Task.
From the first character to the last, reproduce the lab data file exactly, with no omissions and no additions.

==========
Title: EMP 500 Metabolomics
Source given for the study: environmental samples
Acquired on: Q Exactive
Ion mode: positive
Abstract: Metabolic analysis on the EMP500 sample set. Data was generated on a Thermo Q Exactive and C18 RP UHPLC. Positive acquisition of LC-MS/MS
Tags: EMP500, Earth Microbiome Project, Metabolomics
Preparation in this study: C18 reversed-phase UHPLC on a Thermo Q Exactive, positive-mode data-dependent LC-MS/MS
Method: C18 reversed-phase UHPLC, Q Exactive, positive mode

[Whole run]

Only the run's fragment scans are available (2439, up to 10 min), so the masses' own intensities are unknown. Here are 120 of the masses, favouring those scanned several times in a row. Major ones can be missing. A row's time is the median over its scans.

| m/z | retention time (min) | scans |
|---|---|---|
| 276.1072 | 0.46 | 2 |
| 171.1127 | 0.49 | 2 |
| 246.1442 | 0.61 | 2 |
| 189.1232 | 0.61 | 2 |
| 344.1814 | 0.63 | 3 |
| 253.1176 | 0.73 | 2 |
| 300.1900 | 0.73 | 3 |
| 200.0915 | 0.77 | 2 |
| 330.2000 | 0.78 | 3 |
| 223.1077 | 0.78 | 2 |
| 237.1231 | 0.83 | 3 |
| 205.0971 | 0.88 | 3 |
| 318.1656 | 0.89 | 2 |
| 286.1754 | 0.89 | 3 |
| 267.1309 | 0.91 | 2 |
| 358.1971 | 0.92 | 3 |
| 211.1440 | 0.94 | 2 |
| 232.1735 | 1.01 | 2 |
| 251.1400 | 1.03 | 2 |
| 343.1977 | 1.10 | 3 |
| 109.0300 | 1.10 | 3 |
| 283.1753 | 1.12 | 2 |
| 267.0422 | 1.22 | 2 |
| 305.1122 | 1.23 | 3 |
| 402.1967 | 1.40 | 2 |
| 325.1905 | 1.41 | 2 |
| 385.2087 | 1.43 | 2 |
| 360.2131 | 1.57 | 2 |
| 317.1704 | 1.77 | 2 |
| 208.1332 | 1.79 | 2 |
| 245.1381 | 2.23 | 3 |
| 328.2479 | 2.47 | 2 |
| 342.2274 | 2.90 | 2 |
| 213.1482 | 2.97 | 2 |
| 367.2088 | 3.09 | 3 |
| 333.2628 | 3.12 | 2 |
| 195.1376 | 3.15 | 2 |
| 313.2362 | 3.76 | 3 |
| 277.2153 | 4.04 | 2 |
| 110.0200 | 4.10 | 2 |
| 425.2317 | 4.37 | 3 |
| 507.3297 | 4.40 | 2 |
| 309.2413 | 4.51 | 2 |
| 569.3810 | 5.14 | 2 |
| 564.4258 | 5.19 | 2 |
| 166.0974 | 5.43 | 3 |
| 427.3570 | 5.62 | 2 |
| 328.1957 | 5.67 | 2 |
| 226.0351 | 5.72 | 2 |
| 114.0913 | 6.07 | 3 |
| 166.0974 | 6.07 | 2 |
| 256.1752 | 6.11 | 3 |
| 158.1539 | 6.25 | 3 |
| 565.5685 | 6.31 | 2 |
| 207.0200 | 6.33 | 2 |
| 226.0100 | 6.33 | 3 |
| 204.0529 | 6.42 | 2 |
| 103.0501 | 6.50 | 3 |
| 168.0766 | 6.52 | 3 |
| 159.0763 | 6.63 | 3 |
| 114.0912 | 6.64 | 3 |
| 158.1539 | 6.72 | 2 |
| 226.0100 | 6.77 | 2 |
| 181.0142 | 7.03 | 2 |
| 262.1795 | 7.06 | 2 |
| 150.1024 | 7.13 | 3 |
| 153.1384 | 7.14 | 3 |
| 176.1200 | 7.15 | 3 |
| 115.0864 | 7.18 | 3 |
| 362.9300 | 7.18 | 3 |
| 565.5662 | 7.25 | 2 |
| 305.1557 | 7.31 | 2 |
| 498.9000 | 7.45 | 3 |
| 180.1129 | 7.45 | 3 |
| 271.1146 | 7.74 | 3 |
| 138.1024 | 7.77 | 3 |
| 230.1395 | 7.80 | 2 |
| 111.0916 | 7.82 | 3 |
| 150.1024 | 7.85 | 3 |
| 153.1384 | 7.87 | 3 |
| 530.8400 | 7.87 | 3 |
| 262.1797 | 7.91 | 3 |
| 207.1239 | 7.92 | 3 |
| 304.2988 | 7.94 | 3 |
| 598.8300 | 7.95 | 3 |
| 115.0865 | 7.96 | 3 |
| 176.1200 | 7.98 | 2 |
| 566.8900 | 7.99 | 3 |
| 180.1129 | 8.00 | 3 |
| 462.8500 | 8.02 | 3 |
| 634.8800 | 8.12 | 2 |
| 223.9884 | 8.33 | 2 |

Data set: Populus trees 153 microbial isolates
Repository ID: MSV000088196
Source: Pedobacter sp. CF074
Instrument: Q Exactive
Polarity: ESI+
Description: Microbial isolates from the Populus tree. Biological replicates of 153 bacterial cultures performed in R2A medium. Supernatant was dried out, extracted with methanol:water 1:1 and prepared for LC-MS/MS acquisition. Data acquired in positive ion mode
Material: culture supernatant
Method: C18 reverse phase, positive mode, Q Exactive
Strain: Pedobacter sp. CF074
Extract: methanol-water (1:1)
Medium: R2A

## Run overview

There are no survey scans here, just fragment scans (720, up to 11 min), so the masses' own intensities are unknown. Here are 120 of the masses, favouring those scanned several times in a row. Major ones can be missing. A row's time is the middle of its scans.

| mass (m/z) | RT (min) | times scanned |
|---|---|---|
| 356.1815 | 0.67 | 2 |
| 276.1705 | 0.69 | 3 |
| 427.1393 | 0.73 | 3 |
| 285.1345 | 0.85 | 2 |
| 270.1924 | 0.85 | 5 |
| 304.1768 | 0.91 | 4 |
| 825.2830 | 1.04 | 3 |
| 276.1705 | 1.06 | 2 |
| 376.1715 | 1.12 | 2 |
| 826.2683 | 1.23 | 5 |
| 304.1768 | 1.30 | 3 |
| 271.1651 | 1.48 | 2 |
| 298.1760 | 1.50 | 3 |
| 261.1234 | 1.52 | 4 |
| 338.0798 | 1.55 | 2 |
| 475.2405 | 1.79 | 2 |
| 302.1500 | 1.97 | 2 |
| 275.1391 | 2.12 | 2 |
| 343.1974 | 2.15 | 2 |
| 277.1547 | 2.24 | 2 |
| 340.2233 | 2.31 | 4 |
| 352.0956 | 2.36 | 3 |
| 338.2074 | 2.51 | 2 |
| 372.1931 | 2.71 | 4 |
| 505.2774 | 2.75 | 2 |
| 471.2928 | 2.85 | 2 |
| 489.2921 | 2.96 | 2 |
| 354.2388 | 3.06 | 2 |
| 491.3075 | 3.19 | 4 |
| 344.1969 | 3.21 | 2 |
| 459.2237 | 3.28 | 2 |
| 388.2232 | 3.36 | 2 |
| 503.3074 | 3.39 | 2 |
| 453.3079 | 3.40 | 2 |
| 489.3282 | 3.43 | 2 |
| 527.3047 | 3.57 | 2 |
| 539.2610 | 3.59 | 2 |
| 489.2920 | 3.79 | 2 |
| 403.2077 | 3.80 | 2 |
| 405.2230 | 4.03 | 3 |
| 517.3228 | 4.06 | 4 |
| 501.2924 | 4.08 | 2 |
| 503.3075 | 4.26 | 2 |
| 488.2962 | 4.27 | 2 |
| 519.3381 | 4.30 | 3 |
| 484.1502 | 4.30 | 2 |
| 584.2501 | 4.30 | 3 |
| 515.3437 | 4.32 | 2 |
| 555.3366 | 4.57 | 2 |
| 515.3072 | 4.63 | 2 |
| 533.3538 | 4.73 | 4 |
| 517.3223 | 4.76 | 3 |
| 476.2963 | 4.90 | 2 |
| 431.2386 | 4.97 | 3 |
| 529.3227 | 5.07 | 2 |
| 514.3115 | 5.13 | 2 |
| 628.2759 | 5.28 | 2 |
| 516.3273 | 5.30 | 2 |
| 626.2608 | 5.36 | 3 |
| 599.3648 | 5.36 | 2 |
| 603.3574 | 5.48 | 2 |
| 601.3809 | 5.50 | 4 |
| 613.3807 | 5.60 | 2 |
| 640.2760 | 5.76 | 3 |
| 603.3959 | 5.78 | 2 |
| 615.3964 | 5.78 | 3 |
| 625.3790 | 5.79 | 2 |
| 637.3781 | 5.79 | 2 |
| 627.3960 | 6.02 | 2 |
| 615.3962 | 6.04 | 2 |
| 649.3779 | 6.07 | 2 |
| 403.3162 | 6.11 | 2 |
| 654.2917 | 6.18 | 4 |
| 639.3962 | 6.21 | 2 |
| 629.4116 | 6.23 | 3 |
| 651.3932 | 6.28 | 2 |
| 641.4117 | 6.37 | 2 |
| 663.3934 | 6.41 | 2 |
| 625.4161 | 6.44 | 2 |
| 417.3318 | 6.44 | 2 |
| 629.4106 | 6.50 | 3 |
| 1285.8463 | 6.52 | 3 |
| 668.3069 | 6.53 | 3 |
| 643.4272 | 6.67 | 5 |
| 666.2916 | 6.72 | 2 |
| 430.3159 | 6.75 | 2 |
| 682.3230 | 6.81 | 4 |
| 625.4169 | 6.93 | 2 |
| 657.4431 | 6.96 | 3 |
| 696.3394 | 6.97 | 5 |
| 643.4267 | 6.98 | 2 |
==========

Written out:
Title: EMP 500 Metabolomics
Source given for the study: environmental samples
Acquired on: Q Exactive
Ion mode: positive
Abstract: Metabolic analysis on the EMP500 sample set. Data was generated on a Thermo Q Exactive and C18 RP UHPLC. Positive acquisition of LC-MS/MS
Tags: EMP500, Earth Microbiome Project, Metabolomics
Preparation in this study: C18 reversed-phase UHPLC on a Thermo Q Exactive, positive-mode data-dependent LC-MS/MS
Method: C18 reversed-phase UHPLC, Q Exactive, positive mode

[Whole run]

Only the run's fragment scans are available (2439, up to 10 min), so the masses' own intensities are unknown. Here are 120 of the masses, favouring those scanned several times in a row. Major ones can be missing. A row's time is the median over its scans.

| m/z | retention time (min) | scans |
|---|---|---|
| 276.1072 | 0.46 | 2 |
| 171.1127 | 0.49 | 2 |
| 246.1442 | 0.61 | 2 |
| 189.1232 | 0.61 | 2 |
| 344.1814 | 0.63 | 3 |
| 253.1176 | 0.73 | 2 |
| 300.1900 | 0.73 | 3 |
| 200.0915 | 0.77 | 2 |
| 330.2000 | 0.78 | 3 |
| 223.1077 | 0.78 | 2 |
| 237.1231 | 0.83 | 3 |
| 205.0971 | 0.88 | 3 |
| 318.1656 | 0.89 | 2 |
| 286.1754 | 0.89 | 3 |
| 267.1309 | 0.91 | 2 |
| 358.1971 | 0.92 | 3 |
| 211.1440 | 0.94 | 2 |
| 232.1735 | 1.01 | 2 |
| 251.1400 | 1.03 | 2 |
| 343.1977 | 1.10 | 3 |
| 109.0300 | 1.10 | 3 |
| 283.1753 | 1.12 | 2 |
| 267.0422 | 1.22 | 2 |
| 305.1122 | 1.23 | 3 |
| 402.1967 | 1.40 | 2 |
| 325.1905 | 1.41 | 2 |
| 385.2087 | 1.43 | 2 |
| 360.2131 | 1.57 | 2 |
| 317.1704 | 1.77 | 2 |
| 208.1332 | 1.79 | 2 |
| 245.1381 | 2.23 | 3 |
| 328.2479 | 2.47 | 2 |
| 342.2274 | 2.90 | 2 |
| 213.1482 | 2.97 | 2 |
| 367.2088 | 3.09 | 3 |
| 333.2628 | 3.12 | 2 |
| 195.1376 | 3.15 | 2 |
| 313.2362 | 3.76 | 3 |
| 277.2153 | 4.04 | 2 |
| 110.0200 | 4.10 | 2 |
| 425.2317 | 4.37 | 3 |
| 507.3297 | 4.40 | 2 |
| 309.2413 | 4.51 | 2 |
| 569.3810 | 5.14 | 2 |
| 564.4258 | 5.19 | 2 |
| 166.0974 | 5.43 | 3 |
| 427.3570 | 5.62 | 2 |
| 328.1957 | 5.67 | 2 |
| 226.0351 | 5.72 | 2 |
| 114.0913 | 6.07 | 3 |
| 166.0974 | 6.07 | 2 |
| 256.1752 | 6.11 | 3 |
| 158.1539 | 6.25 | 3 |
| 565.5685 | 6.31 | 2 |
| 207.0200 | 6.33 | 2 |
| 226.0100 | 6.33 | 3 |
| 204.0529 | 6.42 | 2 |
| 103.0501 | 6.50 | 3 |
| 168.0766 | 6.52 | 3 |
| 159.0763 | 6.63 | 3 |
| 114.0912 | 6.64 | 3 |
| 158.1539 | 6.72 | 2 |
| 226.0100 | 6.77 | 2 |
| 181.0142 | 7.03 | 2 |
| 262.1795 | 7.06 | 2 |
| 150.1024 | 7.13 | 3 |
| 153.1384 | 7.14 | 3 |
| 176.1200 | 7.15 | 3 |
| 115.0864 | 7.18 | 3 |
| 362.9300 | 7.18 | 3 |
| 565.5662 | 7.25 | 2 |
| 305.1557 | 7.31 | 2 |
| 498.9000 | 7.45 | 3 |
| 180.1129 | 7.45 | 3 |
| 271.1146 | 7.74 | 3 |
| 138.1024 | 7.77 | 3 |
| 230.1395 | 7.80 | 2 |
| 111.0916 | 7.82 | 3 |
| 150.1024 | 7.85 | 3 |
| 153.1384 | 7.87 | 3 |
| 530.8400 | 7.87 | 3 |
| 262.1797 | 7.91 | 3 |
| 207.1239 | 7.92 | 3 |
| 304.2988 | 7.94 | 3 |
| 598.8300 | 7.95 | 3 |
| 115.0865 | 7.96 | 3 |
| 176.1200 | 7.98 | 2 |
| 566.8900 | 7.99 | 3 |
| 180.1129 | 8.00 | 3 |
| 462.8500 | 8.02 | 3 |
| 634.8800 | 8.12 | 2 |
| 223.9884 | 8.33 | 2 |

Data set: Populus trees 153 microbial isolates
Repository ID: MSV000088196
Source: Pedobacter sp. CF074
Instrument: Q Exactive
Polarity: ESI+
Description: Microbial isolates from the Populus tree. Biological replicates of 153 bacterial cultures performed in R2A medium. Supernatant was dried out, extracted with methanol:water 1:1 and prepared for LC-MS/MS acquisition. Data acquired in positive ion mode
Material: culture supernatant
Method: C18 reverse phase, positive mode, Q Exactive
Strain: Pedobacter sp. CF074
Extract: methanol-water (1:1)
Medium: R2A

## Run overview

There are no survey scans here, just fragment scans (720, up to 11 min), so the masses' own intensities are unknown. Here are 120 of the masses, favouring those scanned several times in a row. Major ones can be missing. A row's time is the middle of its scans.

| mass (m/z) | RT (min) | times scanned |
|---|---|---|
| 356.1815 | 0.67 | 2 |
| 276.1705 | 0.69 | 3 |
| 427.1393 | 0.73 | 3 |
| 285.1345 | 0.85 | 2 |
| 270.1924 | 0.85 | 5 |
| 304.1768 | 0.91 | 4 |
| 825.2830 | 1.04 | 3 |
| 276.1705 | 1.06 | 2 |
| 376.1715 | 1.12 | 2 |
| 826.2683 | 1.23 | 5 |
| 304.1768 | 1.30 | 3 |
| 271.1651 | 1.48 | 2 |
| 298.1760 | 1.50 | 3 |
| 261.1234 | 1.52 | 4 |
| 338.0798 | 1.55 | 2 |
| 475.2405 | 1.79 | 2 |
| 302.1500 | 1.97 | 2 |
| 275.1391 | 2.12 | 2 |
| 343.1974 | 2.15 | 2 |
| 277.1547 | 2.24 | 2 |
| 340.2233 | 2.31 | 4 |
| 352.0956 | 2.36 | 3 |
| 338.2074 | 2.51 | 2 |
| 372.1931 | 2.71 | 4 |
| 505.2774 | 2.75 | 2 |
| 471.2928 | 2.85 | 2 |
| 489.2921 | 2.96 | 2 |
| 354.2388 | 3.06 | 2 |
| 491.3075 | 3.19 | 4 |
| 344.1969 | 3.21 | 2 |
| 459.2237 | 3.28 | 2 |
| 388.2232 | 3.36 | 2 |
| 503.3074 | 3.39 | 2 |
| 453.3079 | 3.40 | 2 |
| 489.3282 | 3.43 | 2 |
| 527.3047 | 3.57 | 2 |
| 539.2610 | 3.59 | 2 |
| 489.2920 | 3.79 | 2 |
| 403.2077 | 3.80 | 2 |
| 405.2230 | 4.03 | 3 |
| 517.3228 | 4.06 | 4 |
| 501.2924 | 4.08 | 2 |
| 503.3075 | 4.26 | 2 |
| 488.2962 | 4.27 | 2 |
| 519.3381 | 4.30 | 3 |
| 484.1502 | 4.30 | 2 |
| 584.2501 | 4.30 | 3 |
| 515.3437 | 4.32 | 2 |
| 555.3366 | 4.57 | 2 |
| 515.3072 | 4.63 | 2 |
| 533.3538 | 4.73 | 4 |
| 517.3223 | 4.76 | 3 |
| 476.2963 | 4.90 | 2 |
| 431.2386 | 4.97 | 3 |
| 529.3227 | 5.07 | 2 |
| 514.3115 | 5.13 | 2 |
| 628.2759 | 5.28 | 2 |
| 516.3273 | 5.30 | 2 |
| 626.2608 | 5.36 | 3 |
| 599.3648 | 5.36 | 2 |
| 603.3574 | 5.48 | 2 |
| 601.3809 | 5.50 | 4 |
| 613.3807 | 5.60 | 2 |
| 640.2760 | 5.76 | 3 |
| 603.3959 | 5.78 | 2 |
| 615.3964 | 5.78 | 3 |
| 625.3790 | 5.79 | 2 |
| 637.3781 | 5.79 | 2 |
| 627.3960 | 6.02 | 2 |
| 615.3962 | 6.04 | 2 |
| 649.3779 | 6.07 | 2 |
| 403.3162 | 6.11 | 2 |
| 654.2917 | 6.18 | 4 |
| 639.3962 | 6.21 | 2 |
| 629.4116 | 6.23 | 3 |
| 651.3932 | 6.28 | 2 |
| 641.4117 | 6.37 | 2 |
| 663.3934 | 6.41 | 2 |
| 625.4161 | 6.44 | 2 |
| 417.3318 | 6.44 | 2 |
| 629.4106 | 6.50 | 3 |
| 1285.8463 | 6.52 | 3 |
| 668.3069 | 6.53 | 3 |
| 643.4272 | 6.67 | 5 |
| 666.2916 | 6.72 | 2 |
| 430.3159 | 6.75 | 2 |
| 682.3230 | 6.81 | 4 |
| 625.4169 | 6.93 | 2 |
| 657.4431 | 6.96 | 3 |
| 696.3394 | 6.97 | 5 |
| 643.4267 | 6.98 | 2 |